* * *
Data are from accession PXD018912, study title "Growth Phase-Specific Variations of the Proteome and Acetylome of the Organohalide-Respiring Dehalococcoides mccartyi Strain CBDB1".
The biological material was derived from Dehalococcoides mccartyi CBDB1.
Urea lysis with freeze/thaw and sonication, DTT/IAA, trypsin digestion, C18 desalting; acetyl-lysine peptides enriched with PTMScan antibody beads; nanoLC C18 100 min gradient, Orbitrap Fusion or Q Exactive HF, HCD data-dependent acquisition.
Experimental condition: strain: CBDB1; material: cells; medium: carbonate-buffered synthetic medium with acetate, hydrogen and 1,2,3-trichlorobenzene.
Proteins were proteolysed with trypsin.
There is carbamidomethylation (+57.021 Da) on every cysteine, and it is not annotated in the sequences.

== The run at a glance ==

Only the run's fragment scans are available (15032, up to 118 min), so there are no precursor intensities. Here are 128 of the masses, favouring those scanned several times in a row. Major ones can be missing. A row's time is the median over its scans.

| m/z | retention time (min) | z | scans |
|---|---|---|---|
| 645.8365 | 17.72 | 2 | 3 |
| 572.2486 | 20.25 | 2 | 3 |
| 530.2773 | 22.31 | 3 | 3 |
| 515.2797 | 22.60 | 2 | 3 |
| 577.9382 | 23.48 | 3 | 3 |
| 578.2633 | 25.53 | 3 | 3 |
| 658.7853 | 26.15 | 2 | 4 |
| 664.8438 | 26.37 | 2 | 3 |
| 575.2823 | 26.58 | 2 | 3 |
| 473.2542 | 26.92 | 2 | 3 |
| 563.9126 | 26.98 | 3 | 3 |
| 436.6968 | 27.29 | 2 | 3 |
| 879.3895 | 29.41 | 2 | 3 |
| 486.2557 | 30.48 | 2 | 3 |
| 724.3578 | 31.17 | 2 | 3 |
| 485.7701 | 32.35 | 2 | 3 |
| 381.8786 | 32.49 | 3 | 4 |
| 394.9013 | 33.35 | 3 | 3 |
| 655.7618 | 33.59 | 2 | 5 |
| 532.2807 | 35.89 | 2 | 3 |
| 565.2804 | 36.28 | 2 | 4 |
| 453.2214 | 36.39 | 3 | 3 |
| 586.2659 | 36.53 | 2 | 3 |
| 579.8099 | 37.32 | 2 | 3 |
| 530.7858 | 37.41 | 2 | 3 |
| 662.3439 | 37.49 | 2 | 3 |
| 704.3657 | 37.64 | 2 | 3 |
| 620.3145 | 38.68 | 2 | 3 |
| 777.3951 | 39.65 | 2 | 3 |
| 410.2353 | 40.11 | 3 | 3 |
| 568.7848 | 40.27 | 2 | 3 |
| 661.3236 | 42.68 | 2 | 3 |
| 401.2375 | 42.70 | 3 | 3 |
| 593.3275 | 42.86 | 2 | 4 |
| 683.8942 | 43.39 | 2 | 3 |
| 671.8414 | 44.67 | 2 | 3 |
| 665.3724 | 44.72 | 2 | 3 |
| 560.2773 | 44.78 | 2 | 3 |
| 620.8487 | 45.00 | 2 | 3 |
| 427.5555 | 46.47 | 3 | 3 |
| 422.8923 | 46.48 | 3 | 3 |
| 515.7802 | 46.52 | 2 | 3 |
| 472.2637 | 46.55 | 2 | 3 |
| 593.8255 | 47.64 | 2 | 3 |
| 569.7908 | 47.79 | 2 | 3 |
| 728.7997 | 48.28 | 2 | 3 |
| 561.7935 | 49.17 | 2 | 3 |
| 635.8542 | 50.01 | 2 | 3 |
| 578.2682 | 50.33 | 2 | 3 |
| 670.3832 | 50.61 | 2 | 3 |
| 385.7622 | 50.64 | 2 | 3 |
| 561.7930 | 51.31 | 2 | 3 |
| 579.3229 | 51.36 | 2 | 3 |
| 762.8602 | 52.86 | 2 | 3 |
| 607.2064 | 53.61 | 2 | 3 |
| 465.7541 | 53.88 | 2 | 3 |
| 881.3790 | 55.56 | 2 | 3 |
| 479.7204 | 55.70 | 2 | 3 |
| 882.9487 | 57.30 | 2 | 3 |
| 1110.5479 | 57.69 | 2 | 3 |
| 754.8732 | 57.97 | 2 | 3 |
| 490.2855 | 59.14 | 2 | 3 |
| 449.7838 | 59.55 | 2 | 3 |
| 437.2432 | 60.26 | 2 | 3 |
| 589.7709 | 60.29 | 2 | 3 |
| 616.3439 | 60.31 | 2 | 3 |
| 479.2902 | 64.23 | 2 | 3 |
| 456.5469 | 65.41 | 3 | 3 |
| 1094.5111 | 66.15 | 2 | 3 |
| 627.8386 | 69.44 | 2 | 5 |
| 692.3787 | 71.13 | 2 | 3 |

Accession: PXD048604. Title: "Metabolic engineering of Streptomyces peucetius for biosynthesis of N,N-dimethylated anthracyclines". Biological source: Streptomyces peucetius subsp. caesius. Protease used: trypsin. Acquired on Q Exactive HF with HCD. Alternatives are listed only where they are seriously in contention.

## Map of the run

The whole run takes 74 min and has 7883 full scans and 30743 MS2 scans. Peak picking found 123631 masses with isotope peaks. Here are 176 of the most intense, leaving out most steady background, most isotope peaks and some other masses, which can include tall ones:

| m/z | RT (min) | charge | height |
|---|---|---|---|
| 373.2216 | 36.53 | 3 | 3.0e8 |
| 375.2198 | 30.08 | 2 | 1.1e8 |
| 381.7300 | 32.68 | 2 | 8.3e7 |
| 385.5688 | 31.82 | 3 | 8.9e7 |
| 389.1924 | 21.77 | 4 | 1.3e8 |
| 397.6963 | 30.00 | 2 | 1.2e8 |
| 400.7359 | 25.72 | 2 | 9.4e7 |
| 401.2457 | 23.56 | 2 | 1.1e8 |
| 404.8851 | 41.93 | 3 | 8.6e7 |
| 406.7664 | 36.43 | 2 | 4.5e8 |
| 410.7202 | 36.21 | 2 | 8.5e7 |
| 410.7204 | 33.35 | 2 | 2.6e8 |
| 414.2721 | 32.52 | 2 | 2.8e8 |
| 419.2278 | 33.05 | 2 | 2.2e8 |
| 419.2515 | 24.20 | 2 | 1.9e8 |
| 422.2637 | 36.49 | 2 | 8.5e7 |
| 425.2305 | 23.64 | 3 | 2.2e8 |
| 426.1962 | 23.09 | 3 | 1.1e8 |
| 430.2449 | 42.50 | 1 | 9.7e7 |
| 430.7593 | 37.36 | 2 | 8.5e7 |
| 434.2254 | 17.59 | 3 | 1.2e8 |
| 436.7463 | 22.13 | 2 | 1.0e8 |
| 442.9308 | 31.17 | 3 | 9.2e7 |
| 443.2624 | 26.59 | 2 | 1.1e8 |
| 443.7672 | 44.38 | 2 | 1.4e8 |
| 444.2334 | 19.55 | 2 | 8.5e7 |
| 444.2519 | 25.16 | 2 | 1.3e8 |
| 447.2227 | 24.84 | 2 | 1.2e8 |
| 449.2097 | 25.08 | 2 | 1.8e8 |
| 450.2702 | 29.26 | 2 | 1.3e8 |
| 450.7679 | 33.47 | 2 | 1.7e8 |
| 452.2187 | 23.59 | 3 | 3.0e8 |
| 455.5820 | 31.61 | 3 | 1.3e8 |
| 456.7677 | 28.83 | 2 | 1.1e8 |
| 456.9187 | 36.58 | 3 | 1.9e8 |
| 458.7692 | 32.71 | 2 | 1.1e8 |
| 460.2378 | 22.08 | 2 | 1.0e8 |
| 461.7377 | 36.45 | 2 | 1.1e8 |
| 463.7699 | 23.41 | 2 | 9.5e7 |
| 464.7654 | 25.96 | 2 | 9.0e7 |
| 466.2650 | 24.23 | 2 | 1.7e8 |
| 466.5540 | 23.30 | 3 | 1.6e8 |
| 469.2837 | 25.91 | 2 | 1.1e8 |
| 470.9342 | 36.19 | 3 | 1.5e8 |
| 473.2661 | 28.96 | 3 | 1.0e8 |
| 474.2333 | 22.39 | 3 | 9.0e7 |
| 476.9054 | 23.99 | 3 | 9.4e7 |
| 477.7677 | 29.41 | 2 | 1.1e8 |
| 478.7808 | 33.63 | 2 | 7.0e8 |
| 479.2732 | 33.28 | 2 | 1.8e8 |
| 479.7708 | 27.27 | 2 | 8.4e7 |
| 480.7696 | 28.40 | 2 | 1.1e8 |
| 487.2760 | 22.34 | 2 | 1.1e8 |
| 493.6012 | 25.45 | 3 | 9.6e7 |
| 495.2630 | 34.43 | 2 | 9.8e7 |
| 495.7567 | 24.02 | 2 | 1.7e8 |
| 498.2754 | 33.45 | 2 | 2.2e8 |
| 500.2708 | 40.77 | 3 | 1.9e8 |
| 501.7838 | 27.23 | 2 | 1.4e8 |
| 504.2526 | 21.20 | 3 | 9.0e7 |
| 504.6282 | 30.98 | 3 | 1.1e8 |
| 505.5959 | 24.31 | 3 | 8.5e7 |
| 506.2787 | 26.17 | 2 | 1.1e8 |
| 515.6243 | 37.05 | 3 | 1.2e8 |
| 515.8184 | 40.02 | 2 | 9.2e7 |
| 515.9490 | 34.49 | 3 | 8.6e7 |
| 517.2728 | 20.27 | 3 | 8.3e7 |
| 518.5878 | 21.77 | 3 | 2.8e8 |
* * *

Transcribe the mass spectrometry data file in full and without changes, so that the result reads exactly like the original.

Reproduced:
Data are from accession PXD018912, study title "Growth Phase-Specific Variations of the Proteome and Acetylome of the Organohalide-Respiring Dehalococcoides mccartyi Strain CBDB1".
The biological material was derived from Dehalococcoides mccartyi CBDB1.
Urea lysis with freeze/thaw and sonication, DTT/IAA, trypsin digestion, C18 desalting; acetyl-lysine peptides enriched with PTMScan antibody beads; nanoLC C18 100 min gradient, Orbitrap Fusion or Q Exactive HF, HCD data-dependent acquisition.
Experimental condition: strain: CBDB1; material: cells; medium: carbonate-buffered synthetic medium with acetate, hydrogen and 1,2,3-trichlorobenzene.
Proteins were proteolysed with trypsin.
There is carbamidomethylation (+57.021 Da) on every cysteine, and it is not annotated in the sequences.

== The run at a glance ==

Only the run's fragment scans are available (15032, up to 118 min), so there are no precursor intensities. Here are 128 of the masses, favouring those scanned several times in a row. Major ones can be missing. A row's time is the median over its scans.

| m/z | retention time (min) | z | scans |
|---|---|---|---|
| 645.8365 | 17.72 | 2 | 3 |
| 572.2486 | 20.25 | 2 | 3 |
| 530.2773 | 22.31 | 3 | 3 |
| 515.2797 | 22.60 | 2 | 3 |
| 577.9382 | 23.48 | 3 | 3 |
| 578.2633 | 25.53 | 3 | 3 |
| 658.7853 | 26.15 | 2 | 4 |
| 664.8438 | 26.37 | 2 | 3 |
| 575.2823 | 26.58 | 2 | 3 |
| 473.2542 | 26.92 | 2 | 3 |
| 563.9126 | 26.98 | 3 | 3 |
| 436.6968 | 27.29 | 2 | 3 |
| 879.3895 | 29.41 | 2 | 3 |
| 486.2557 | 30.48 | 2 | 3 |
| 724.3578 | 31.17 | 2 | 3 |
| 485.7701 | 32.35 | 2 | 3 |
| 381.8786 | 32.49 | 3 | 4 |
| 394.9013 | 33.35 | 3 | 3 |
| 655.7618 | 33.59 | 2 | 5 |
| 532.2807 | 35.89 | 2 | 3 |
| 565.2804 | 36.28 | 2 | 4 |
| 453.2214 | 36.39 | 3 | 3 |
| 586.2659 | 36.53 | 2 | 3 |
| 579.8099 | 37.32 | 2 | 3 |
| 530.7858 | 37.41 | 2 | 3 |
| 662.3439 | 37.49 | 2 | 3 |
| 704.3657 | 37.64 | 2 | 3 |
| 620.3145 | 38.68 | 2 | 3 |
| 777.3951 | 39.65 | 2 | 3 |
| 410.2353 | 40.11 | 3 | 3 |
| 568.7848 | 40.27 | 2 | 3 |
| 661.3236 | 42.68 | 2 | 3 |
| 401.2375 | 42.70 | 3 | 3 |
| 593.3275 | 42.86 | 2 | 4 |
| 683.8942 | 43.39 | 2 | 3 |
| 671.8414 | 44.67 | 2 | 3 |
| 665.3724 | 44.72 | 2 | 3 |
| 560.2773 | 44.78 | 2 | 3 |
| 620.8487 | 45.00 | 2 | 3 |
| 427.5555 | 46.47 | 3 | 3 |
| 422.8923 | 46.48 | 3 | 3 |
| 515.7802 | 46.52 | 2 | 3 |
| 472.2637 | 46.55 | 2 | 3 |
| 593.8255 | 47.64 | 2 | 3 |
| 569.7908 | 47.79 | 2 | 3 |
| 728.7997 | 48.28 | 2 | 3 |
| 561.7935 | 49.17 | 2 | 3 |
| 635.8542 | 50.01 | 2 | 3 |
| 578.2682 | 50.33 | 2 | 3 |
| 670.3832 | 50.61 | 2 | 3 |
| 385.7622 | 50.64 | 2 | 3 |
| 561.7930 | 51.31 | 2 | 3 |
| 579.3229 | 51.36 | 2 | 3 |
| 762.8602 | 52.86 | 2 | 3 |
| 607.2064 | 53.61 | 2 | 3 |
| 465.7541 | 53.88 | 2 | 3 |
| 881.3790 | 55.56 | 2 | 3 |
| 479.7204 | 55.70 | 2 | 3 |
| 882.9487 | 57.30 | 2 | 3 |
| 1110.5479 | 57.69 | 2 | 3 |
| 754.8732 | 57.97 | 2 | 3 |
| 490.2855 | 59.14 | 2 | 3 |
| 449.7838 | 59.55 | 2 | 3 |
| 437.2432 | 60.26 | 2 | 3 |
| 589.7709 | 60.29 | 2 | 3 |
| 616.3439 | 60.31 | 2 | 3 |
| 479.2902 | 64.23 | 2 | 3 |
| 456.5469 | 65.41 | 3 | 3 |
| 1094.5111 | 66.15 | 2 | 3 |
| 627.8386 | 69.44 | 2 | 5 |
| 692.3787 | 71.13 | 2 | 3 |

Accession: PXD048604. Title: "Metabolic engineering of Streptomyces peucetius for biosynthesis of N,N-dimethylated anthracyclines". Biological source: Streptomyces peucetius subsp. caesius. Protease used: trypsin. Acquired on Q Exactive HF with HCD. Alternatives are listed only where they are seriously in contention.

## Map of the run

The whole run takes 74 min and has 7883 full scans and 30743 MS2 scans. Peak picking found 123631 masses with isotope peaks. Here are 176 of the most intense, leaving out most steady background, most isotope peaks and some other masses, which can include tall ones:

| m/z | RT (min) | charge | height |
|---|---|---|---|
| 373.2216 | 36.53 | 3 | 3.0e8 |
| 375.2198 | 30.08 | 2 | 1.1e8 |
| 381.7300 | 32.68 | 2 | 8.3e7 |
| 385.5688 | 31.82 | 3 | 8.9e7 |
| 389.1924 | 21.77 | 4 | 1.3e8 |
| 397.6963 | 30.00 | 2 | 1.2e8 |
| 400.7359 | 25.72 | 2 | 9.4e7 |
| 401.2457 | 23.56 | 2 | 1.1e8 |
| 404.8851 | 41.93 | 3 | 8.6e7 |
| 406.7664 | 36.43 | 2 | 4.5e8 |
| 410.7202 | 36.21 | 2 | 8.5e7 |
| 410.7204 | 33.35 | 2 | 2.6e8 |
| 414.2721 | 32.52 | 2 | 2.8e8 |
| 419.2278 | 33.05 | 2 | 2.2e8 |
| 419.2515 | 24.20 | 2 | 1.9e8 |
| 422.2637 | 36.49 | 2 | 8.5e7 |
| 425.2305 | 23.64 | 3 | 2.2e8 |
| 426.1962 | 23.09 | 3 | 1.1e8 |
| 430.2449 | 42.50 | 1 | 9.7e7 |
| 430.7593 | 37.36 | 2 | 8.5e7 |
| 434.2254 | 17.59 | 3 | 1.2e8 |
| 436.7463 | 22.13 | 2 | 1.0e8 |
| 442.9308 | 31.17 | 3 | 9.2e7 |
| 443.2624 | 26.59 | 2 | 1.1e8 |
| 443.7672 | 44.38 | 2 | 1.4e8 |
| 444.2334 | 19.55 | 2 | 8.5e7 |
| 444.2519 | 25.16 | 2 | 1.3e8 |
| 447.2227 | 24.84 | 2 | 1.2e8 |
| 449.2097 | 25.08 | 2 | 1.8e8 |
| 450.2702 | 29.26 | 2 | 1.3e8 |
| 450.7679 | 33.47 | 2 | 1.7e8 |
| 452.2187 | 23.59 | 3 | 3.0e8 |
| 455.5820 | 31.61 | 3 | 1.3e8 |
| 456.7677 | 28.83 | 2 | 1.1e8 |
| 456.9187 | 36.58 | 3 | 1.9e8 |
| 458.7692 | 32.71 | 2 | 1.1e8 |
| 460.2378 | 22.08 | 2 | 1.0e8 |
| 461.7377 | 36.45 | 2 | 1.1e8 |
| 463.7699 | 23.41 | 2 | 9.5e7 |
| 464.7654 | 25.96 | 2 | 9.0e7 |
| 466.2650 | 24.23 | 2 | 1.7e8 |
| 466.5540 | 23.30 | 3 | 1.6e8 |
| 469.2837 | 25.91 | 2 | 1.1e8 |
| 470.9342 | 36.19 | 3 | 1.5e8 |
| 473.2661 | 28.96 | 3 | 1.0e8 |
| 474.2333 | 22.39 | 3 | 9.0e7 |
| 476.9054 | 23.99 | 3 | 9.4e7 |
| 477.7677 | 29.41 | 2 | 1.1e8 |
| 478.7808 | 33.63 | 2 | 7.0e8 |
| 479.2732 | 33.28 | 2 | 1.8e8 |
| 479.7708 | 27.27 | 2 | 8.4e7 |
| 480.7696 | 28.40 | 2 | 1.1e8 |
| 487.2760 | 22.34 | 2 | 1.1e8 |
| 493.6012 | 25.45 | 3 | 9.6e7 |
| 495.2630 | 34.43 | 2 | 9.8e7 |
| 495.7567 | 24.02 | 2 | 1.7e8 |
| 498.2754 | 33.45 | 2 | 2.2e8 |
| 500.2708 | 40.77 | 3 | 1.9e8 |
| 501.7838 | 27.23 | 2 | 1.4e8 |
| 504.2526 | 21.20 | 3 | 9.0e7 |
| 504.6282 | 30.98 | 3 | 1.1e8 |
| 505.5959 | 24.31 | 3 | 8.5e7 |
| 506.2787 | 26.17 | 2 | 1.1e8 |
| 515.6243 | 37.05 | 3 | 1.2e8 |
| 515.8184 | 40.02 | 2 | 9.2e7 |
| 515.9490 | 34.49 | 3 | 8.6e7 |
| 517.2728 | 20.27 | 3 | 8.3e7 |
| 518.5878 | 21.77 | 3 | 2.8e8 |